You are currently viewing What is Ectopic Pregnancy?- Causes and Treatment.

What is Ectopic Pregnancy?- Causes and Treatment.

A fertilised egg is the start of a pregnancy. Normally, the fertilised egg sticks to the uterine lining. When a fertilised egg implants and grows outside the main cavity of the uterus, it is called an ectopic pregnancy. The most common site of an ectopic pregnancy is the fallopian tube, which transports eggs from the ovaries to the uterus. Tubal pregnancy is the name for this form of ectopic pregnancy.

Ectopic pregnancy can happen anywhere in the body, including the ovary, abdominal cavity, or the lower section of the uterus (cervix), which links to the vagina.

An ectopic pregnancy will not be able to continue normally. If left untreated, the fertilised egg will die, and the developing tissue will cause life-threatening haemorrhage.

Vector illustration with a feminine figure representing a Woman with Abdominal Pain

Symptoms and signs of Ectopic Pregnancy

The majority of ectopic pregnancies occur in the first few weeks of pregnancy. You may not even be aware that you’re pregnant or that you’re having troubles.

The following are early indications of an ectopic pregnancy:

  • Pelvic discomfort and light vaginal bleeding
  • Vomiting and an upset stomach
  • Abdominal pains that are severe
  • You are experiencing pain on one side of your body.
  • Weakness or dizziness
  • You’re experiencing pain in your shoulder, neck, or rectum.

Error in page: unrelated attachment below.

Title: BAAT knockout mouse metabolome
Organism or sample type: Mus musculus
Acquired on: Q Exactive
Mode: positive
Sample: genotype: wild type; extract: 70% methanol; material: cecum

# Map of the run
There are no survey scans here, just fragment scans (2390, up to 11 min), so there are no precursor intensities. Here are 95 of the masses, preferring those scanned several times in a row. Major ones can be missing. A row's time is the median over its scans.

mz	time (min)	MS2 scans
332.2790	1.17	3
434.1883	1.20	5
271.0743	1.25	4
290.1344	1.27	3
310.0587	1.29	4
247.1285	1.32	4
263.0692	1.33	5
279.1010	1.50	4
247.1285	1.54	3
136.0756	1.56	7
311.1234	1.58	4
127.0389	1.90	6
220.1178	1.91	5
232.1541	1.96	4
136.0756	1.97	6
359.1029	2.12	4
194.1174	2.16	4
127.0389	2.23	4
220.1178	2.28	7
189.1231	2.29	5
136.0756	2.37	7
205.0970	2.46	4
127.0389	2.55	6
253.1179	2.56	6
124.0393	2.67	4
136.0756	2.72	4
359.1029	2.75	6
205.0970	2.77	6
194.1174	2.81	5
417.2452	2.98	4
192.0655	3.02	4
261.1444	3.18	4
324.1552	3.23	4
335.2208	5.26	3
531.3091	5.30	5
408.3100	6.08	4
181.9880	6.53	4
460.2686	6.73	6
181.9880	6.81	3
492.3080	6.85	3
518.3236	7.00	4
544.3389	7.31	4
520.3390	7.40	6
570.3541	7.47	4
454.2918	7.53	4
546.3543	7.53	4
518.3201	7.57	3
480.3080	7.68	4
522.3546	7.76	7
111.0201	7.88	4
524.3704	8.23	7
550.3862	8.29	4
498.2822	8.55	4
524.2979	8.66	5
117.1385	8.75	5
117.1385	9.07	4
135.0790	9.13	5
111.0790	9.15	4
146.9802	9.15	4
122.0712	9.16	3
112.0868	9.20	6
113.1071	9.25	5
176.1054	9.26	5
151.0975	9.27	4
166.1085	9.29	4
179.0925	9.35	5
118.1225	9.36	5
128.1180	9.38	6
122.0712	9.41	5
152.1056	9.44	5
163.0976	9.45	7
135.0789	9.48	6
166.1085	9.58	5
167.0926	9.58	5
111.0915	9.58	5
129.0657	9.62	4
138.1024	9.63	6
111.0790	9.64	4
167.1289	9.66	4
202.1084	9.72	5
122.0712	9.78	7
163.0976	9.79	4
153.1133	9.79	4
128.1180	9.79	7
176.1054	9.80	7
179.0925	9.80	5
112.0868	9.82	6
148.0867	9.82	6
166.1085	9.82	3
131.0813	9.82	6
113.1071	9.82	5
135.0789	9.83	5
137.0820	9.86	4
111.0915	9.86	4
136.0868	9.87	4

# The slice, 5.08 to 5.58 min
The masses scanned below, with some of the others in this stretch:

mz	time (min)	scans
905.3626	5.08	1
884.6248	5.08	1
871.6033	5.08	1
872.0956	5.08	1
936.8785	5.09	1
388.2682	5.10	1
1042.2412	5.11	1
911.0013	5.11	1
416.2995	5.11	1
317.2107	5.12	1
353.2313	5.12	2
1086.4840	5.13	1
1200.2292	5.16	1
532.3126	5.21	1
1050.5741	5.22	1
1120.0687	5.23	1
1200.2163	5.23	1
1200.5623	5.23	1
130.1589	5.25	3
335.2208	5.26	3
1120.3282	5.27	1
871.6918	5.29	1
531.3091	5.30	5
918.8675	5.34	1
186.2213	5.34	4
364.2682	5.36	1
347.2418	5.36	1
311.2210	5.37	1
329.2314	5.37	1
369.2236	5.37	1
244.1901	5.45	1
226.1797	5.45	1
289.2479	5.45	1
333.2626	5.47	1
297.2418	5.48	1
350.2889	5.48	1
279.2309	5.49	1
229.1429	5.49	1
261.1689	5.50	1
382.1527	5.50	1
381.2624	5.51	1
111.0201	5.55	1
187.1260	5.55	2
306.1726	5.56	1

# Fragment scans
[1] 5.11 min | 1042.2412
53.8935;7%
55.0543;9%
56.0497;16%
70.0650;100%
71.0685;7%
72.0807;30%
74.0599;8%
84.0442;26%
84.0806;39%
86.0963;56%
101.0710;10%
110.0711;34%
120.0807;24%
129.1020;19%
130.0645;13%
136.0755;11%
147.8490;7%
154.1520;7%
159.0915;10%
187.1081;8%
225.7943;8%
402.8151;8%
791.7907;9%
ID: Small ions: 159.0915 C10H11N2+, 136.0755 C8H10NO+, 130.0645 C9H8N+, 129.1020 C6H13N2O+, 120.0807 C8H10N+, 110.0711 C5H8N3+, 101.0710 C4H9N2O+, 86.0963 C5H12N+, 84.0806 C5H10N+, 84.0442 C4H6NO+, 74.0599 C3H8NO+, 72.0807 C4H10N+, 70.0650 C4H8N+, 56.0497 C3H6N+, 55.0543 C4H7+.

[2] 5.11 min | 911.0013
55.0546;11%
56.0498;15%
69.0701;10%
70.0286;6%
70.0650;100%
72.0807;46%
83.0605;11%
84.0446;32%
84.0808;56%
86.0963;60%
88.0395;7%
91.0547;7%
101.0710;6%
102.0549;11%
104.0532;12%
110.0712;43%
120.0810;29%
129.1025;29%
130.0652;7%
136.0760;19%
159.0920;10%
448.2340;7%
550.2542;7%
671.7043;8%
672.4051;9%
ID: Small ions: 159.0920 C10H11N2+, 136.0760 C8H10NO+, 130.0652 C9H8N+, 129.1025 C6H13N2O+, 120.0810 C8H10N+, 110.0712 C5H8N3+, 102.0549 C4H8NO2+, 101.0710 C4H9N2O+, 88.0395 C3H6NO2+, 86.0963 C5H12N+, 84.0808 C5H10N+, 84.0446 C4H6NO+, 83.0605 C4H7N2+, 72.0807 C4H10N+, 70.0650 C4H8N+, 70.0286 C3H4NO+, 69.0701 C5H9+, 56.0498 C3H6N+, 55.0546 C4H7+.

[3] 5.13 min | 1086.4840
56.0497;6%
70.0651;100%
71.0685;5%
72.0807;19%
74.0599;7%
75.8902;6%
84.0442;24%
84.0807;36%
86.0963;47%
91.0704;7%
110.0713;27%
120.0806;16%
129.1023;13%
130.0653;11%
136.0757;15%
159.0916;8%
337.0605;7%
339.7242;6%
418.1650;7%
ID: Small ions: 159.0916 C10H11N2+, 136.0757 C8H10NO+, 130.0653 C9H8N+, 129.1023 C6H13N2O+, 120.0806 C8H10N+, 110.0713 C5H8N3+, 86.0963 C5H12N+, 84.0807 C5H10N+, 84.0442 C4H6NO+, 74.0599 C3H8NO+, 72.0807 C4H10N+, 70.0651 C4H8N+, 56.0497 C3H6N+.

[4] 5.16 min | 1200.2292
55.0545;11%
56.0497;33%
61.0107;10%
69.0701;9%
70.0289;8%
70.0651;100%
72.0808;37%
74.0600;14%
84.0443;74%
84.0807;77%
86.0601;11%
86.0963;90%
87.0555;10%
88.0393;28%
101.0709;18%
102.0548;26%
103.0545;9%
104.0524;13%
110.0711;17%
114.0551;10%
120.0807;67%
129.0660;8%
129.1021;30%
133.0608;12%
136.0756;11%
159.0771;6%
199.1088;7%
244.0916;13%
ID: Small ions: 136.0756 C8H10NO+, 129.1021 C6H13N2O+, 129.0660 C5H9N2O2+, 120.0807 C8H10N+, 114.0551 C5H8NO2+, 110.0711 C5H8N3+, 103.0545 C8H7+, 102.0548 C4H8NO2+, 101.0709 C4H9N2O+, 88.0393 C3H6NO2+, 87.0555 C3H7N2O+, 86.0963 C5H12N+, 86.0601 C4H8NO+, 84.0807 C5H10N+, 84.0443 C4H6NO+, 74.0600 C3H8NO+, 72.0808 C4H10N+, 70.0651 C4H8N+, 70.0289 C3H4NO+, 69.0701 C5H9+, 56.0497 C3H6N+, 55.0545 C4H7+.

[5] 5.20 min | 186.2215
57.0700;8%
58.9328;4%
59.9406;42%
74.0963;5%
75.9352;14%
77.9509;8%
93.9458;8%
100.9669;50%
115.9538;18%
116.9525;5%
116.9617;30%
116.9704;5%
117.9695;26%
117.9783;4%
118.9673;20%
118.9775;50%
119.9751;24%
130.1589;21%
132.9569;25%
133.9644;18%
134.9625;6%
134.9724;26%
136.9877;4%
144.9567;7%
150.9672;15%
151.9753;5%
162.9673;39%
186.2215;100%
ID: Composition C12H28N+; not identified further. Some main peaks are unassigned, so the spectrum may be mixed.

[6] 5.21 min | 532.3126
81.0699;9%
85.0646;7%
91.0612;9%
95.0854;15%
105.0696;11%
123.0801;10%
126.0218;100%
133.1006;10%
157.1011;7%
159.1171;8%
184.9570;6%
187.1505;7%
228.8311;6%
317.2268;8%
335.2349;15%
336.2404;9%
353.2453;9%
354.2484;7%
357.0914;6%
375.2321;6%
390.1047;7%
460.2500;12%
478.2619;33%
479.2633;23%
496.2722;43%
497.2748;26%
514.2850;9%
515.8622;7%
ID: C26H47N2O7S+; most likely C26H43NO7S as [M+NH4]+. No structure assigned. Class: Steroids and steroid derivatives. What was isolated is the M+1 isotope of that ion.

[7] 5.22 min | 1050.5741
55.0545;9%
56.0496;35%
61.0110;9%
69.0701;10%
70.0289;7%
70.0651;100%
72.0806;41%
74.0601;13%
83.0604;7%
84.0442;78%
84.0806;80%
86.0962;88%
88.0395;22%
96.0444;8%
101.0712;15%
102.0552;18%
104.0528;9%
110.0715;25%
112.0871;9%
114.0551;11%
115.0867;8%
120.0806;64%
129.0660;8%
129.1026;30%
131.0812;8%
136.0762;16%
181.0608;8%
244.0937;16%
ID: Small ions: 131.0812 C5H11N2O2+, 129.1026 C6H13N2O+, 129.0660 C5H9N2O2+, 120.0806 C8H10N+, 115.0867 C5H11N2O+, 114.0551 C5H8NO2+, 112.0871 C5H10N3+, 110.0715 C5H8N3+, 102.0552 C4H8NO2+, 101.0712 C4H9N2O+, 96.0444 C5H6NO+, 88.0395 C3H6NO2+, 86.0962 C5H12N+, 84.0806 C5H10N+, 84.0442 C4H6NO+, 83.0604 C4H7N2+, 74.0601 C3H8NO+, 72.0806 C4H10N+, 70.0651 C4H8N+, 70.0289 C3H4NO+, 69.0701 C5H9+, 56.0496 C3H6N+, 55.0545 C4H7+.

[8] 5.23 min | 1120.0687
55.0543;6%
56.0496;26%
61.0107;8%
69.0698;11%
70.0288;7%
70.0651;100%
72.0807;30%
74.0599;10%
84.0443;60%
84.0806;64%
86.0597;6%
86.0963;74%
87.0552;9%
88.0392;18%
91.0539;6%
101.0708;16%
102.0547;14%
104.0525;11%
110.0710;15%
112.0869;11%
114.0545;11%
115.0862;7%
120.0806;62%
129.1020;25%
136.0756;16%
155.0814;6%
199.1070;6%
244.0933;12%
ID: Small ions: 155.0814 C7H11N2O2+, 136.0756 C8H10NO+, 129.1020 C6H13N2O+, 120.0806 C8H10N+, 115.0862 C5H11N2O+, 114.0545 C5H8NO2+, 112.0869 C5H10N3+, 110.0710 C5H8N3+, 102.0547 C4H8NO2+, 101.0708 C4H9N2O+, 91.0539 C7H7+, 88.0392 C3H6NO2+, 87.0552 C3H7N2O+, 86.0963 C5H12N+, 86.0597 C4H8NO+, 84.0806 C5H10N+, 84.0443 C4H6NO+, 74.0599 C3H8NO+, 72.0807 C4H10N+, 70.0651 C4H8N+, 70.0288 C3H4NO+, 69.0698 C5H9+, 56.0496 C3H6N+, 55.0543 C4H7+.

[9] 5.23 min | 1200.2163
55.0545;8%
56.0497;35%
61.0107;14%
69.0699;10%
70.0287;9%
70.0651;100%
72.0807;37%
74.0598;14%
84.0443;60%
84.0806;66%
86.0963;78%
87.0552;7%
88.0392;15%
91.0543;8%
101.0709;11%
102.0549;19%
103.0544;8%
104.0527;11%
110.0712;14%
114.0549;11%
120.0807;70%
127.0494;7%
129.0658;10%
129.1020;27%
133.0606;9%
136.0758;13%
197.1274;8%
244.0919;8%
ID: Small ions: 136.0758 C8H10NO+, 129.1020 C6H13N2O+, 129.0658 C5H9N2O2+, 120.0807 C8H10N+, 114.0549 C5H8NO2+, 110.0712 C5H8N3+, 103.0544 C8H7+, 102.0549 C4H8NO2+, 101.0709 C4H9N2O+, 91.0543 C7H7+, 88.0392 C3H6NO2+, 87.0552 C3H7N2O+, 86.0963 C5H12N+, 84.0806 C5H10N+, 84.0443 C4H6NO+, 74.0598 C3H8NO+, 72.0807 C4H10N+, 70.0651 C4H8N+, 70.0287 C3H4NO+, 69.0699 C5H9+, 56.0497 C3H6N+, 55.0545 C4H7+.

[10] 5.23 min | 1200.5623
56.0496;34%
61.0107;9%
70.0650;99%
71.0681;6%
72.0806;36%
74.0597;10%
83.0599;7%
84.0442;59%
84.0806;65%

Your fallopian tube may burst or rupture as a result of an ectopic pregnancy. Major pain, with or without substantial bleeding, is one of the emergency symptoms. If you experience significant vaginal bleeding with lightheadedness, fainting, or shoulder discomfort, or if you have severe abdomen pain, especially on one side, call your doctor immediately.

Causes and Risk Factors involved in Ectopic Pregnancy

It’s possible that you’ll never know why you had an ectopic pregnancy. A damaged fallopian tube could be one of the causes. It may prevent the fertilised egg from reaching your uterus.

If you have pelvic inflammatory disease, you’re more likely to have an ectopic pregnancy (PID)

  • Cigarettes are smoked.
  • Are you over the age of 35?
  • Have you contracted a sexually transmitted infection?
  • Are you scared after a pelvic surgery?
  • Have you ever had an ectopic pregnancy before?
  • Tubal ligation (tubes tied) or tubal ligation reversal were attempted.
  • Fertility medications are used.
  • In vitro fertilisation and other fertility therapies were used (IVF)

It’s also possible if you get pregnant while using an intrauterine device (IUD) as a birth control method.

Treatment option for Ectopic Pregnancy

Since a fertilised egg cannot survive outside of the uterus, your doctor will need to remove it to avoid significant health complications. One of two approaches will be used: medicine or surgery.


Your doctor can give you a dose of methotrexate if your fallopian tube hasn’t ruptured and your pregnancy isn’t far along (Trexall). It prevents the cells from multiplying. They will be absorbed by your body.


In some circumstances, surgery will be required. Laparoscopy is the most common procedure. To remove the ectopic pregnancy, your doctor will make very small cuts in your lower belly and insert a thin, flexible tube called a laparoscope. They may have to remove your fallopian tube as well if it is damaged. If you’re bleeding heavily or your doctor detects a ruptured fallopian tube, you may need emergency surgery with a larger cut. Laparotomy is the medical term for this procedure.

What happens after Ectopic Pregnancy

Depending on the therapy and the condition of your fallopian tubes, most people who have had an ectopic pregnancy can have healthy pregnancies in the future. It may be more difficult to conceive if one of your fallopian tubes has been removed or if your tubes are scarred. You’re more likely to have another ectopic pregnancy if you’ve already had one.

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